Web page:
Pat Tillett said...

Robyn - Thanks Robyn! My pleasure! It is a seriously amazing place.

Cezar and Leia - Thanks so much Leia. I agree that is very beautiful. Sometimes, the light is too harsh. A few clouds in the sky is a great thing. Give Luna a scratch under the chin for me.

Stewart - Thanks Stewart! I'm sure there are climbs there, that you could have done. I'm usually on the hunt for caves and rock art, so I'll stick to places that aren't so high. As an added bonus, a fall probably won't kill me.

Wayne - I know what you mean. If you go without a camera, you can cover ground a lot quicker.

Kaya - Unique is a great word for it. You are right about the trees, but there too many Joshua trees there to count. Thanks so much for the nice words Kaya.

TS Hendrik - I agree! That is one terrible looking Trojan. I understand about the heights. If I'm connected to a rope, I'd probably be okay. Well, maybe a rope and a sedative...

Bouncin Barb - Oh yeah! many, if not most of the rock formations are higher than this one. My pleasure, we're just getting started.

jeannettestgermain said...

This is my kind of walk! I LOVE rocks!

Chrissy Brand said...

Wow- amazing and brought back happy memories of days in Joshua Tree National Park in the 1990s. Oh to go again!

Canal boats/barges/narrow boats on UK canals are privately owned Pat, but there are also some companies that hire them to holiday makers and weekenders - with a short lesson before you take to the wheel!

Mynx said...

Such beautiful photos. Love all the contrasts of that brilliant blue sky against the red rocks.
Seeing the climber on the rock really gives an indication of just how huge the formations are.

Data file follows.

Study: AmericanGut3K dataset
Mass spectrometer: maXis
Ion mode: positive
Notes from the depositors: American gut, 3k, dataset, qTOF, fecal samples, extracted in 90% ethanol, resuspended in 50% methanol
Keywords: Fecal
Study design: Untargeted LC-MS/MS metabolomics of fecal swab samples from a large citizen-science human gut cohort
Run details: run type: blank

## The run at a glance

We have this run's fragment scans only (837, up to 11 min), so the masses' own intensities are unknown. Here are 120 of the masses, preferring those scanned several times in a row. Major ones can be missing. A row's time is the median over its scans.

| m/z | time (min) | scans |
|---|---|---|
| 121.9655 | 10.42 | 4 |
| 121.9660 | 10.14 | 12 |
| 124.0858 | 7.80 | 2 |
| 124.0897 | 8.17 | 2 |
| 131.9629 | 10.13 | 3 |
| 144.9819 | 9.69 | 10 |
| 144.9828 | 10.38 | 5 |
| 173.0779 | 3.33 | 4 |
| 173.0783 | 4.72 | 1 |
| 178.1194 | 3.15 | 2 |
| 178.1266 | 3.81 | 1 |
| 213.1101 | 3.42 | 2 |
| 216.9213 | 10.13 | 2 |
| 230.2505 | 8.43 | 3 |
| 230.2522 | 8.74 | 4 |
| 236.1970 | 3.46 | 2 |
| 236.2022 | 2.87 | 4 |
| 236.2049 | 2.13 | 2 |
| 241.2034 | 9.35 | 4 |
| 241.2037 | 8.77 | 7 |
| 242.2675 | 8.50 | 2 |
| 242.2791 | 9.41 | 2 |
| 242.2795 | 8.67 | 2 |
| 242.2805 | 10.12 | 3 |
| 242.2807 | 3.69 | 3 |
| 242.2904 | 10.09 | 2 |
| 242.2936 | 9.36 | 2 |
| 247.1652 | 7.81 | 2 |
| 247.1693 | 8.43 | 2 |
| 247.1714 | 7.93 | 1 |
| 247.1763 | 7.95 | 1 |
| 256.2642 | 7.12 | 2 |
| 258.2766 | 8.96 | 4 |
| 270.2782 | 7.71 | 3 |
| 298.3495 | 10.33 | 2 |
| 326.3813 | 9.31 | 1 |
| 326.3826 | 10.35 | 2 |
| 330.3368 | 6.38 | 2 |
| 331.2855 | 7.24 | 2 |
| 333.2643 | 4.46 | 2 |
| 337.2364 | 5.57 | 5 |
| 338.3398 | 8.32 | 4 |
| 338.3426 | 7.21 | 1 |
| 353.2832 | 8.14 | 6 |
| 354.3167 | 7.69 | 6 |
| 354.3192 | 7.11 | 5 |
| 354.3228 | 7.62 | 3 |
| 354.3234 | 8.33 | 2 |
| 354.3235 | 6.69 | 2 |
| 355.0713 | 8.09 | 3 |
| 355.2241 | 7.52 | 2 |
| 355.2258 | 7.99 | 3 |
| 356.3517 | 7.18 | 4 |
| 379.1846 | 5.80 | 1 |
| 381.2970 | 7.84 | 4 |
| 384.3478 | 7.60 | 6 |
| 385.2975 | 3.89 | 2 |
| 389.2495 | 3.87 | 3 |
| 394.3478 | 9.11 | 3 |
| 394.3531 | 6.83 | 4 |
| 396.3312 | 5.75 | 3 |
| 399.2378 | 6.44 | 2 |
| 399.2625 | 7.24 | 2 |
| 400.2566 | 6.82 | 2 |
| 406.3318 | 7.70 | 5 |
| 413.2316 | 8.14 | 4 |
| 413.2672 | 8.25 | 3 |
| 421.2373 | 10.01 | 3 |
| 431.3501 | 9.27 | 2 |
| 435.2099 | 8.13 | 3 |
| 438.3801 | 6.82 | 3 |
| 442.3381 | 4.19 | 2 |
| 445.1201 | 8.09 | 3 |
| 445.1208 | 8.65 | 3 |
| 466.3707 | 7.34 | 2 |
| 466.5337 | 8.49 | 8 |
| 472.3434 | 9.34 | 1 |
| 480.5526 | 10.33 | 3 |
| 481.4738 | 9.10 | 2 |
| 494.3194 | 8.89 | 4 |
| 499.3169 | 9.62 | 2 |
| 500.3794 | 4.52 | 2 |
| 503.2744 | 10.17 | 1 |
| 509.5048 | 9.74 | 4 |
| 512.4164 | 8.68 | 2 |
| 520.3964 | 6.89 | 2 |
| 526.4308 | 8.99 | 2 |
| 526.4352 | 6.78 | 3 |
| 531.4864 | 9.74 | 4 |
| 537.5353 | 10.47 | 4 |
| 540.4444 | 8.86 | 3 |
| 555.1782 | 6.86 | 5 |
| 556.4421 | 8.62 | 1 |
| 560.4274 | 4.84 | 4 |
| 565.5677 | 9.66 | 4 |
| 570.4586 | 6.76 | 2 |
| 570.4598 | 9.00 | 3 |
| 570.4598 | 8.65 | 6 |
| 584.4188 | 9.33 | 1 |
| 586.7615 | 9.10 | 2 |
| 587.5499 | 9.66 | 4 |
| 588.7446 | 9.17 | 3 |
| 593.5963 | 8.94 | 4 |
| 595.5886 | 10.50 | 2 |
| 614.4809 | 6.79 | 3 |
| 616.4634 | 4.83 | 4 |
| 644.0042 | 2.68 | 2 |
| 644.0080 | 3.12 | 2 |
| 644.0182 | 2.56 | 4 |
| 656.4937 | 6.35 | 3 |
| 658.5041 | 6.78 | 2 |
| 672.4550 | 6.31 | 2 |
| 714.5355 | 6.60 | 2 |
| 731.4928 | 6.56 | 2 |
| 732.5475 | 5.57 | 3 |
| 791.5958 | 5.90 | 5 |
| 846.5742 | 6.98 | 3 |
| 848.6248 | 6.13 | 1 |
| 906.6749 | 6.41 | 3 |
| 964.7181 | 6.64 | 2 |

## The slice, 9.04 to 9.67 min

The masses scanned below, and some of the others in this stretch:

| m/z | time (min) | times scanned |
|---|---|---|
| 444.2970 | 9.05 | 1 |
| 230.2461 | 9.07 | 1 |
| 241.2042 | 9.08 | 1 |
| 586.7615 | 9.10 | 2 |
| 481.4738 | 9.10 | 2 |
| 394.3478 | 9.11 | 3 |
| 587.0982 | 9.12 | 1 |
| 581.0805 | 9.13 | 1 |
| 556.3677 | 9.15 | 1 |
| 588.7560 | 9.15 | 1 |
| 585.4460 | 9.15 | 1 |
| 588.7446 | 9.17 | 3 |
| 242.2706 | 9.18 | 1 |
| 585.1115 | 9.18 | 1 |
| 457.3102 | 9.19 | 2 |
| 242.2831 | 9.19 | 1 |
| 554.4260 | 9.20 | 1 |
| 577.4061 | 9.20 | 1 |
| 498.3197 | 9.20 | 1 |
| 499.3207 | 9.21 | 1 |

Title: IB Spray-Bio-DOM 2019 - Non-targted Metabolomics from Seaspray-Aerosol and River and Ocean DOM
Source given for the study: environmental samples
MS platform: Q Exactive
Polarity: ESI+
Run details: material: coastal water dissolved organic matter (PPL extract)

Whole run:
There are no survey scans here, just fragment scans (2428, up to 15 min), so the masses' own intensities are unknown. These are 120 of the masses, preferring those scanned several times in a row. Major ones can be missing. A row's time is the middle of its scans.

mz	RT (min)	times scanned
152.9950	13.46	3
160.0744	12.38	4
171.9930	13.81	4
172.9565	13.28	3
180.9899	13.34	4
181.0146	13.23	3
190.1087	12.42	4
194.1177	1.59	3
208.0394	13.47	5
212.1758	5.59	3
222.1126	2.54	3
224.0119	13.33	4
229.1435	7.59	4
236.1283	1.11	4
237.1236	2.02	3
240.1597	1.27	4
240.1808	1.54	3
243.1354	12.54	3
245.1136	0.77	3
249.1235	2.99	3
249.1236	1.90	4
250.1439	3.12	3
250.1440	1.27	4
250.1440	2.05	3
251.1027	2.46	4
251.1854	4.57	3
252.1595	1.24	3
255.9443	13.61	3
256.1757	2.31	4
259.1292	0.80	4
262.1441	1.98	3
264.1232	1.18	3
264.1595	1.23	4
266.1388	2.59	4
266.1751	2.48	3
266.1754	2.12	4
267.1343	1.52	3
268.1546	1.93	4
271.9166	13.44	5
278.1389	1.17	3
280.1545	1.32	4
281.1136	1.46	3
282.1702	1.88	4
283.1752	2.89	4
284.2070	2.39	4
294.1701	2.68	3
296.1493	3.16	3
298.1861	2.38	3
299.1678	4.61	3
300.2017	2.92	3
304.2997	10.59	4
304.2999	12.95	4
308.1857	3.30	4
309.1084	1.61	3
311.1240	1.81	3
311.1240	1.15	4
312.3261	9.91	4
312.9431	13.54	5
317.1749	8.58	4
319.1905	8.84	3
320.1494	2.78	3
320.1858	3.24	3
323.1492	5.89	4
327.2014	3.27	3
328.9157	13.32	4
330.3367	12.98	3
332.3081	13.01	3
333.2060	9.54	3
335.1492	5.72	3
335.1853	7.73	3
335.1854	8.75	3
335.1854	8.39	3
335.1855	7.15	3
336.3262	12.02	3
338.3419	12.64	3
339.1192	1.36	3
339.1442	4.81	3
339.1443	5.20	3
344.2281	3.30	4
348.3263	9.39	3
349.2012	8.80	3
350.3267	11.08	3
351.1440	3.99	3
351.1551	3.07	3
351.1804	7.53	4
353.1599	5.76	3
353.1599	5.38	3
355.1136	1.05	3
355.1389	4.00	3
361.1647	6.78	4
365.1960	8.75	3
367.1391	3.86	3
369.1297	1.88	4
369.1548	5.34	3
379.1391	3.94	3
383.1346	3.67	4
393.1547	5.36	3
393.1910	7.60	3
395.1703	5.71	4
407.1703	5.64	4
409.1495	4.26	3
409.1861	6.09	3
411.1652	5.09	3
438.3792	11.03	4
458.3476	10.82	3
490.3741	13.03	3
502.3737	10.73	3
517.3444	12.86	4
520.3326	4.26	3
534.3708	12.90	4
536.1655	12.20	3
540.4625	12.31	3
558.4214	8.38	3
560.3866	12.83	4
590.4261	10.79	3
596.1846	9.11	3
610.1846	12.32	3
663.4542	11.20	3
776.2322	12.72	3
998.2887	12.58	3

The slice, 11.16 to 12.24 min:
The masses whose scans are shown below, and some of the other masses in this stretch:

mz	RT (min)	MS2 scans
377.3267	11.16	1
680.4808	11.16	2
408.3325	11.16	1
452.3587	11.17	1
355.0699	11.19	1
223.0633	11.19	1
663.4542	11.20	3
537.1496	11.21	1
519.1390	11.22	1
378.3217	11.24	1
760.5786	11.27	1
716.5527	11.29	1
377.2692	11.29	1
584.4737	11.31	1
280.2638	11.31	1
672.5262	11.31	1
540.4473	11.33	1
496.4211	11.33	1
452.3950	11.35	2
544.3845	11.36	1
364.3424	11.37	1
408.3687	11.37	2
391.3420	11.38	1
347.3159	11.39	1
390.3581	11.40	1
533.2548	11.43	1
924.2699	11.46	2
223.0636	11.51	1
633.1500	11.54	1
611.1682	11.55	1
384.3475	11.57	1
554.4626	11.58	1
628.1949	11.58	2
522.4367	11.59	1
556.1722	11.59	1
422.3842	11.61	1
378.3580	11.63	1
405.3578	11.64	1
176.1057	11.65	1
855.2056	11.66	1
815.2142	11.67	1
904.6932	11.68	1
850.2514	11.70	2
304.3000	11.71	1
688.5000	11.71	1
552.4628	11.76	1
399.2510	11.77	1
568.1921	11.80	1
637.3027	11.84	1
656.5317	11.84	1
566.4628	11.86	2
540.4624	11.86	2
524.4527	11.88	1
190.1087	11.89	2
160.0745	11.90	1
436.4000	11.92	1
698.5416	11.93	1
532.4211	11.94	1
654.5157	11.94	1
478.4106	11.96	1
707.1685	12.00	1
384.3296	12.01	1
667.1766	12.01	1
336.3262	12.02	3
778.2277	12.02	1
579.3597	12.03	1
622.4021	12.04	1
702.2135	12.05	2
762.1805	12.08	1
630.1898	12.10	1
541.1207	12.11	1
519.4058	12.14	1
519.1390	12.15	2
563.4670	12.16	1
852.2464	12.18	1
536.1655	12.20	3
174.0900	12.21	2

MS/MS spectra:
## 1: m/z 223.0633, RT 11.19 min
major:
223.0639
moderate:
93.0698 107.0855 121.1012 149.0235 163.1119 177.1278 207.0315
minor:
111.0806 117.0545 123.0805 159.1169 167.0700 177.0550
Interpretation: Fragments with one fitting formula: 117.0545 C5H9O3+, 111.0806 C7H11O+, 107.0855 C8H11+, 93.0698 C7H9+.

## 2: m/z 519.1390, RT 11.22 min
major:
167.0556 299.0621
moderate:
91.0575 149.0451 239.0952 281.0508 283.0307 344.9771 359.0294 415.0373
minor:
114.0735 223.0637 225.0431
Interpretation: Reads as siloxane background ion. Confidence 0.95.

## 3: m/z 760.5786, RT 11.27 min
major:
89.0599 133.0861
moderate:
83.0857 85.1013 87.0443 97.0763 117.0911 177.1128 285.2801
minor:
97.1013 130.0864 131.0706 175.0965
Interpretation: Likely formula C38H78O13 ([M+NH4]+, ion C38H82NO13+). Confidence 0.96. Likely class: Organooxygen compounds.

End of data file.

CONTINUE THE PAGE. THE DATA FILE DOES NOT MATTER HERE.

Wonderful informative post as always.
Thank you

DEZMOND said...

Love those rock formations, Pat, and such a lovely contrast between the blue of the sky and the red of the rocks!

Pat Tillett said...

JeannetteStGermain - Yep! It was a nice one.

Chrissy - I'm very happy to have reminded you of it. Thanks for the info on the canal boats. Very interesting.

Mynx - Thanks so much! It's not always an easy place to photograph. I have some photos from a climbing spot there that is MUCH higher. The people look so tiny on it. My pleasure!

DEZMOND - Me too! I agree about the contrast and if there happens to be a few clouds in the sky, all the better!

Nora at Island Rambles said...

Pat,I have heard so much about this place but never seen such good photos of it...The colors are amazing and I will never see a place like this...so I love to look over your shoulder and see what you are taking photos of. Thanks so much for your visit to my blog. Cheers. nora

Pam Tucker said...

Gorgeous photos Pat! I love finding faces in rock formations. ;) Thanks for dropping by my blog to say hello. Will be updating it soon. It's always a treat to hear from you!

Pat Tillett said...

Nora - Thanks so much for saying that. Feel free to look over my shoulder anytime. I have a few more posts from this trip and plan to make a couple more fairly soon.

Pam - Thanks Pam! It seems like I don't even have to look for the faces, it's almost all I see. It was my pleasure dropping by. Nice to hear from you as well.

Leovi said...

Yes, Great pictures, I really like the landscape with those big rocks, a place full of magic! Interesting the face of the last photo!